Thursday, July 15, 2010

Cockatoo Island - 17th Biennale of Sydney
We caught a ferry to Cockatoo Island, in Sydney's Harbour, to look around and see the various art installations there as part of Sydney's Biennale.

There were some interesting pieces of art... and some had unusual/verbose/strange descriptions about them.

I can't remember whose this was, or what it was called, but it was so much fun!
Shen Shaomin - Summit
"Shen has created a hypothetical meeting of the most significant communist leaders. Their life size corpses, arranged in a pentagon, rest in crystal coffins that reflect their nationalities. Castro, the still-alive exception, lies silently on his deathbed."
Oliver got a shock when he saw Castro was still breathing - his chest moves up and down, and there is the faint sound of breathing.
Kader Attia - Kasbah

"Visitors are invited to walk across them, but the difficulty of taking each cautious step over this uneven, variegated surface provokes a consideration of the successes and failures of the globalised economy and of the human ability to wrest a livable existence from nothing. Thus, walking tentatively over the work, one not only becomes part of it but also implicitly part of the economic and power matrix that creates these shanty towns."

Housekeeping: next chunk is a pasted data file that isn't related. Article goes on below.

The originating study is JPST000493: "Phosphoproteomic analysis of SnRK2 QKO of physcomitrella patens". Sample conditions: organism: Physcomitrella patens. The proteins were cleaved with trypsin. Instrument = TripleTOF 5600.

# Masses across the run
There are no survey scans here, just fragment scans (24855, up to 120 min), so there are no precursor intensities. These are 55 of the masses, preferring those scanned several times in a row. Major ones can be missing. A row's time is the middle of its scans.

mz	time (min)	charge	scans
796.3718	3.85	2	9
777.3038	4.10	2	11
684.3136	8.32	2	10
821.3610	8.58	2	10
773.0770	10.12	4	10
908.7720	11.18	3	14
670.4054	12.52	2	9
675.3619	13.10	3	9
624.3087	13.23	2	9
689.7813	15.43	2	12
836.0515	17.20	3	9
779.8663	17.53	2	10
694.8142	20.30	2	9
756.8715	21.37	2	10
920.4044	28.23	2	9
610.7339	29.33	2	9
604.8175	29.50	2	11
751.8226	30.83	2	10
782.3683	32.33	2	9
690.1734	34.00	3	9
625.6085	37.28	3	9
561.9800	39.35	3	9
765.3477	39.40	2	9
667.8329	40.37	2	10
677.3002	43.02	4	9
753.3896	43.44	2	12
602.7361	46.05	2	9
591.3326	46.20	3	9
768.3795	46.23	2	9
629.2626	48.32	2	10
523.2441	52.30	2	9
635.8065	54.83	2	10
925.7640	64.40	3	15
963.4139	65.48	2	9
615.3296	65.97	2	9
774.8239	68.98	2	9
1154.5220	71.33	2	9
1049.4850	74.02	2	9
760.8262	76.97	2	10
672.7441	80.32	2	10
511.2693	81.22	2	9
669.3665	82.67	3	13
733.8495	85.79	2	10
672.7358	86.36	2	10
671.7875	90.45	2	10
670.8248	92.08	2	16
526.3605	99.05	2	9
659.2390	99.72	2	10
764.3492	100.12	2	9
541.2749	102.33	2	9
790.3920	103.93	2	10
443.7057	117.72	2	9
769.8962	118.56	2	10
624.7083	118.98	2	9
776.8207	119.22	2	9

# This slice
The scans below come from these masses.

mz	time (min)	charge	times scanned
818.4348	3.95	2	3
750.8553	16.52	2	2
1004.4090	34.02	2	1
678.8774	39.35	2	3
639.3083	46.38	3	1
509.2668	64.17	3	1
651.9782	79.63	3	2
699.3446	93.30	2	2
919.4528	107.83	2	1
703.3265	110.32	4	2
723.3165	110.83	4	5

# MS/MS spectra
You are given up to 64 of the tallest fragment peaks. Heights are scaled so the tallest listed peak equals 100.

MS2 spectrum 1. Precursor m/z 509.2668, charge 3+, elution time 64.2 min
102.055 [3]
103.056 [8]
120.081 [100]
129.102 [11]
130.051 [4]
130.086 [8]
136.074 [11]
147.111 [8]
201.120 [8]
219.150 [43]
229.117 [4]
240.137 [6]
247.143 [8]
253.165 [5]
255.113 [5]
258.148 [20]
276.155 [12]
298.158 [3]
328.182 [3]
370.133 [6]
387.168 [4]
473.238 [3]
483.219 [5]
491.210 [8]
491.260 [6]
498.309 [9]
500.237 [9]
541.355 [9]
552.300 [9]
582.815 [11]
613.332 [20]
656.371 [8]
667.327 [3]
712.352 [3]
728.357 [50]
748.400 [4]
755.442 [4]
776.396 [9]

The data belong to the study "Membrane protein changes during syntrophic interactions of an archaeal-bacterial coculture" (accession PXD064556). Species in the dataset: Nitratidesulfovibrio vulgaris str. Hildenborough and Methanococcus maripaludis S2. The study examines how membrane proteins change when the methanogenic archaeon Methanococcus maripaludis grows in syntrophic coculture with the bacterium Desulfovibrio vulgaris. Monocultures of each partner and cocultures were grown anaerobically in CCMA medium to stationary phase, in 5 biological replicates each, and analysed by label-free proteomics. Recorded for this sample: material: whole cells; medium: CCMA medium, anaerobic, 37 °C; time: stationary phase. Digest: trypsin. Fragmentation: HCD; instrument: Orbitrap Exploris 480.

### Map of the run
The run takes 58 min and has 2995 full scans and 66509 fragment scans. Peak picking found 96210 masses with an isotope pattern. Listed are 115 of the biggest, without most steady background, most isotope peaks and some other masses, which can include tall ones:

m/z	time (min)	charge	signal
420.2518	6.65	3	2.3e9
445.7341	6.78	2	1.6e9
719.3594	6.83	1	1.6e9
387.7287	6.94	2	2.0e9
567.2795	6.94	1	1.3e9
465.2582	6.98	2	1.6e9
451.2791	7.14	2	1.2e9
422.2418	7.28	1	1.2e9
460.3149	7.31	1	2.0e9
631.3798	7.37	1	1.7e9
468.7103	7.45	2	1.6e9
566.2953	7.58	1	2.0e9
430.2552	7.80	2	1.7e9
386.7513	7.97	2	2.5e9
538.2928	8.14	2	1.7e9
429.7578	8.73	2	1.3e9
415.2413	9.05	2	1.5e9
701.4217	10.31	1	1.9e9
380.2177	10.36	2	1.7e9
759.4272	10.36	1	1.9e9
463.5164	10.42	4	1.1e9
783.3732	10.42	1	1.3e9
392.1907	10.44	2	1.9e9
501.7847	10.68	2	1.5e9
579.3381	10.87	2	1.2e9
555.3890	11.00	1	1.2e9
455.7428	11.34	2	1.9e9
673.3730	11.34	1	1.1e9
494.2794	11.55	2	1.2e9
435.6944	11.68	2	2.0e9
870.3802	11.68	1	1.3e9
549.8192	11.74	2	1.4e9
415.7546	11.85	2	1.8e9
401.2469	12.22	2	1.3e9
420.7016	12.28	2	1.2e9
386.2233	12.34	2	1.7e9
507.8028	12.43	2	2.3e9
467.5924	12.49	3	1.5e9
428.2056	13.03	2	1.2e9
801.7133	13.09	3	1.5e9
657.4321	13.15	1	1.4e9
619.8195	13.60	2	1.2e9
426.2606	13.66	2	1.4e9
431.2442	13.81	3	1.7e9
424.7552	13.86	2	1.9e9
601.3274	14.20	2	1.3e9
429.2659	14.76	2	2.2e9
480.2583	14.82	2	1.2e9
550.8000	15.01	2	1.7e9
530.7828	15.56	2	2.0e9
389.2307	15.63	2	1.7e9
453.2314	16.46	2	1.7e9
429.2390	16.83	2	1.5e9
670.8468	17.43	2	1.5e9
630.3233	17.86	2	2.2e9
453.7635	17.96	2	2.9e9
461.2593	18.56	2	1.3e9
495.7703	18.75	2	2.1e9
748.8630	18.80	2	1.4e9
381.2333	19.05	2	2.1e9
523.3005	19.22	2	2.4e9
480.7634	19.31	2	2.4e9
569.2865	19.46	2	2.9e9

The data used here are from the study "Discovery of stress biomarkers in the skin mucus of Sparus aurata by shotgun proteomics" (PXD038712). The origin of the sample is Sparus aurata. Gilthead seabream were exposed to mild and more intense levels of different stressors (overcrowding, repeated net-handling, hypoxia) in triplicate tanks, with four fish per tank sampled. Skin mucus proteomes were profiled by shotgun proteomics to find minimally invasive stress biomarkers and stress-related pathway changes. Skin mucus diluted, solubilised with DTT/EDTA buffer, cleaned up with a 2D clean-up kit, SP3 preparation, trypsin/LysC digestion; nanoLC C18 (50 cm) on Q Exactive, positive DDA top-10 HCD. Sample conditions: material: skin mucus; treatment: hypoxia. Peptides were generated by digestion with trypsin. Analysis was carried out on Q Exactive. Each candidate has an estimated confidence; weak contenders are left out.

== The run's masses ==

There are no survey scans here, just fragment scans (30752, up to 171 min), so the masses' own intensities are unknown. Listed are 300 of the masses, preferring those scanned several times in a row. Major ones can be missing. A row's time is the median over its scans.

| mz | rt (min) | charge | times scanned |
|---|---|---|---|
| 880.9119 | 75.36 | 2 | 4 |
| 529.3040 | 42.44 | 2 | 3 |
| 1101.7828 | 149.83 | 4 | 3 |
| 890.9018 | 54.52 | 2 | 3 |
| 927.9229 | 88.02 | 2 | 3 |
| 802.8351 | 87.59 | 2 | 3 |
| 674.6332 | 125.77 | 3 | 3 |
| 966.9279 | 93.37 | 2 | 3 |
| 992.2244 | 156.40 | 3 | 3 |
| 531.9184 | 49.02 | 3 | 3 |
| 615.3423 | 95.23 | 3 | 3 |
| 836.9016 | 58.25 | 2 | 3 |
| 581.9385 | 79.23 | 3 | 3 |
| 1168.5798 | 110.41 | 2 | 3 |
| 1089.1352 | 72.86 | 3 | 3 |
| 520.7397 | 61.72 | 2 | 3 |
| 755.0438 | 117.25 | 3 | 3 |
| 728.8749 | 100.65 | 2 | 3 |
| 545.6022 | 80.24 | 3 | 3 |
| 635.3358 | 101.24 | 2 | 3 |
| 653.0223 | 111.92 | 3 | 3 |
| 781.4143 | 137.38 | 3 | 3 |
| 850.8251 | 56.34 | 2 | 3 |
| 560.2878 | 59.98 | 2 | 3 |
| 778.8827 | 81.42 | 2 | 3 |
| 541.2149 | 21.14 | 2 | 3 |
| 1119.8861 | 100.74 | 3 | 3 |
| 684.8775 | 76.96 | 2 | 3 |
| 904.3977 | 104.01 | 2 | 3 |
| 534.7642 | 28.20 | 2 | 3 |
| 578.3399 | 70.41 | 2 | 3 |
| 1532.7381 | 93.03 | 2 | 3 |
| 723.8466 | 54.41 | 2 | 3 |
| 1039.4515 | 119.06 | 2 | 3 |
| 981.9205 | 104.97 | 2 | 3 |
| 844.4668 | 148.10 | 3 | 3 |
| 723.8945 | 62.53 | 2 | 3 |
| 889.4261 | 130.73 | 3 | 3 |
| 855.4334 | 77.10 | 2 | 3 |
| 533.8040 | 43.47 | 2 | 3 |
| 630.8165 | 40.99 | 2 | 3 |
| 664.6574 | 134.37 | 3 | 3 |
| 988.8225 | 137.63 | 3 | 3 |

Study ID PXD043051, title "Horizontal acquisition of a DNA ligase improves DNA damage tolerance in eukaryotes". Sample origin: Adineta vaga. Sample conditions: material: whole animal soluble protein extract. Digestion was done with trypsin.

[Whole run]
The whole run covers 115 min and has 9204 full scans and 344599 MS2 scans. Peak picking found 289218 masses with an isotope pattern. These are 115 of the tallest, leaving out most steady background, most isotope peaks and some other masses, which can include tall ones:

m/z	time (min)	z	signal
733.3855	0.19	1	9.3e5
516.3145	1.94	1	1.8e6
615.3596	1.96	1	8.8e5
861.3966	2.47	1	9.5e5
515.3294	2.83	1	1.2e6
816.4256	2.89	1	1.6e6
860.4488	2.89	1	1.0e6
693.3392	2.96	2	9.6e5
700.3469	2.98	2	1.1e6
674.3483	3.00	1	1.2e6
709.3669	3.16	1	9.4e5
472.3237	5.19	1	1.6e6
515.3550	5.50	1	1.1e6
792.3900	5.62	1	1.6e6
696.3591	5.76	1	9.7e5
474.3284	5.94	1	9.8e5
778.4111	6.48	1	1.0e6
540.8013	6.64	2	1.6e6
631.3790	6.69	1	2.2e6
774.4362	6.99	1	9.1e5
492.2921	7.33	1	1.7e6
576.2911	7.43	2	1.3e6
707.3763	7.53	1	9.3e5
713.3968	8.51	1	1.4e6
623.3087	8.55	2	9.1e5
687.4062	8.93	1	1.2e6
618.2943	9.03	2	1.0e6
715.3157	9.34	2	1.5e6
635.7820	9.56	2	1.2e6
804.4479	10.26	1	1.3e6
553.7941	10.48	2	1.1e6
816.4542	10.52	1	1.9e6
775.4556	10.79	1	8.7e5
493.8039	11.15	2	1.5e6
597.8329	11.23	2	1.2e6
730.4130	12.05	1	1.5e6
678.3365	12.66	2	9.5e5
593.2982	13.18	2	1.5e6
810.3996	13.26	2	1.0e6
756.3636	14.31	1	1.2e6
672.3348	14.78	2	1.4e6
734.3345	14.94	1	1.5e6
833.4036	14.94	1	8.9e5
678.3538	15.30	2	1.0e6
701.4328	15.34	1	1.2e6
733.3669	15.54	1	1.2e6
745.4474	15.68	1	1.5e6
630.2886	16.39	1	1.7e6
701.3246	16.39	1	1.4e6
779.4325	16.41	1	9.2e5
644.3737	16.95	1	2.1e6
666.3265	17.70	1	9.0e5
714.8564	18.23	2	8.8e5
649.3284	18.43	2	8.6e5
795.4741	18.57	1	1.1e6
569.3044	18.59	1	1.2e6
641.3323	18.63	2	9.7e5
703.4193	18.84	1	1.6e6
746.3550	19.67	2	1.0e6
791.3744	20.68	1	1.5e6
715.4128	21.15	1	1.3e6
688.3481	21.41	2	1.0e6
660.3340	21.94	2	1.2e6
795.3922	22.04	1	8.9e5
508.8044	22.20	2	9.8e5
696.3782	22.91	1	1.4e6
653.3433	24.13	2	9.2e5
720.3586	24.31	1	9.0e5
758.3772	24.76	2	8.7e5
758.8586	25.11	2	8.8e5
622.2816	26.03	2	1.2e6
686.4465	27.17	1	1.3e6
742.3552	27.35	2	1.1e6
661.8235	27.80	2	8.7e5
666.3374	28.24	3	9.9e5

We all enjoying walking over the roofs, but Andrew and Brent's enjoyment came from reading, puzzling, and dare I say, laughing over its description.

*** Robert MacPherson - Chitters: A Wheelbarrow for Richard, 156 Paintings, 156 Signs
"...consecrates the roadside vernacular of shop signs, placards and slang expressions ...blazons landscapes and gardening terminologies..."
The black and white was very striking.
Cai Guo-Qiang

"The installation of nine cars appears arrested in an animated sequence of explosion."

This was spectacular!


Brook Andrew - Jumping Castle War Memorial

"...its plastic enclosed turrets contain skull that represent those ofer forgotten peoples who were the victims of genocide worldwide. The diamond black and white pattern referenced the Wiradjuri culture and represents the experience of cultural amnesia and hypnosis."

The kids was sooo disappointed they were not allowed to jump!

All in all, a fantastic day out.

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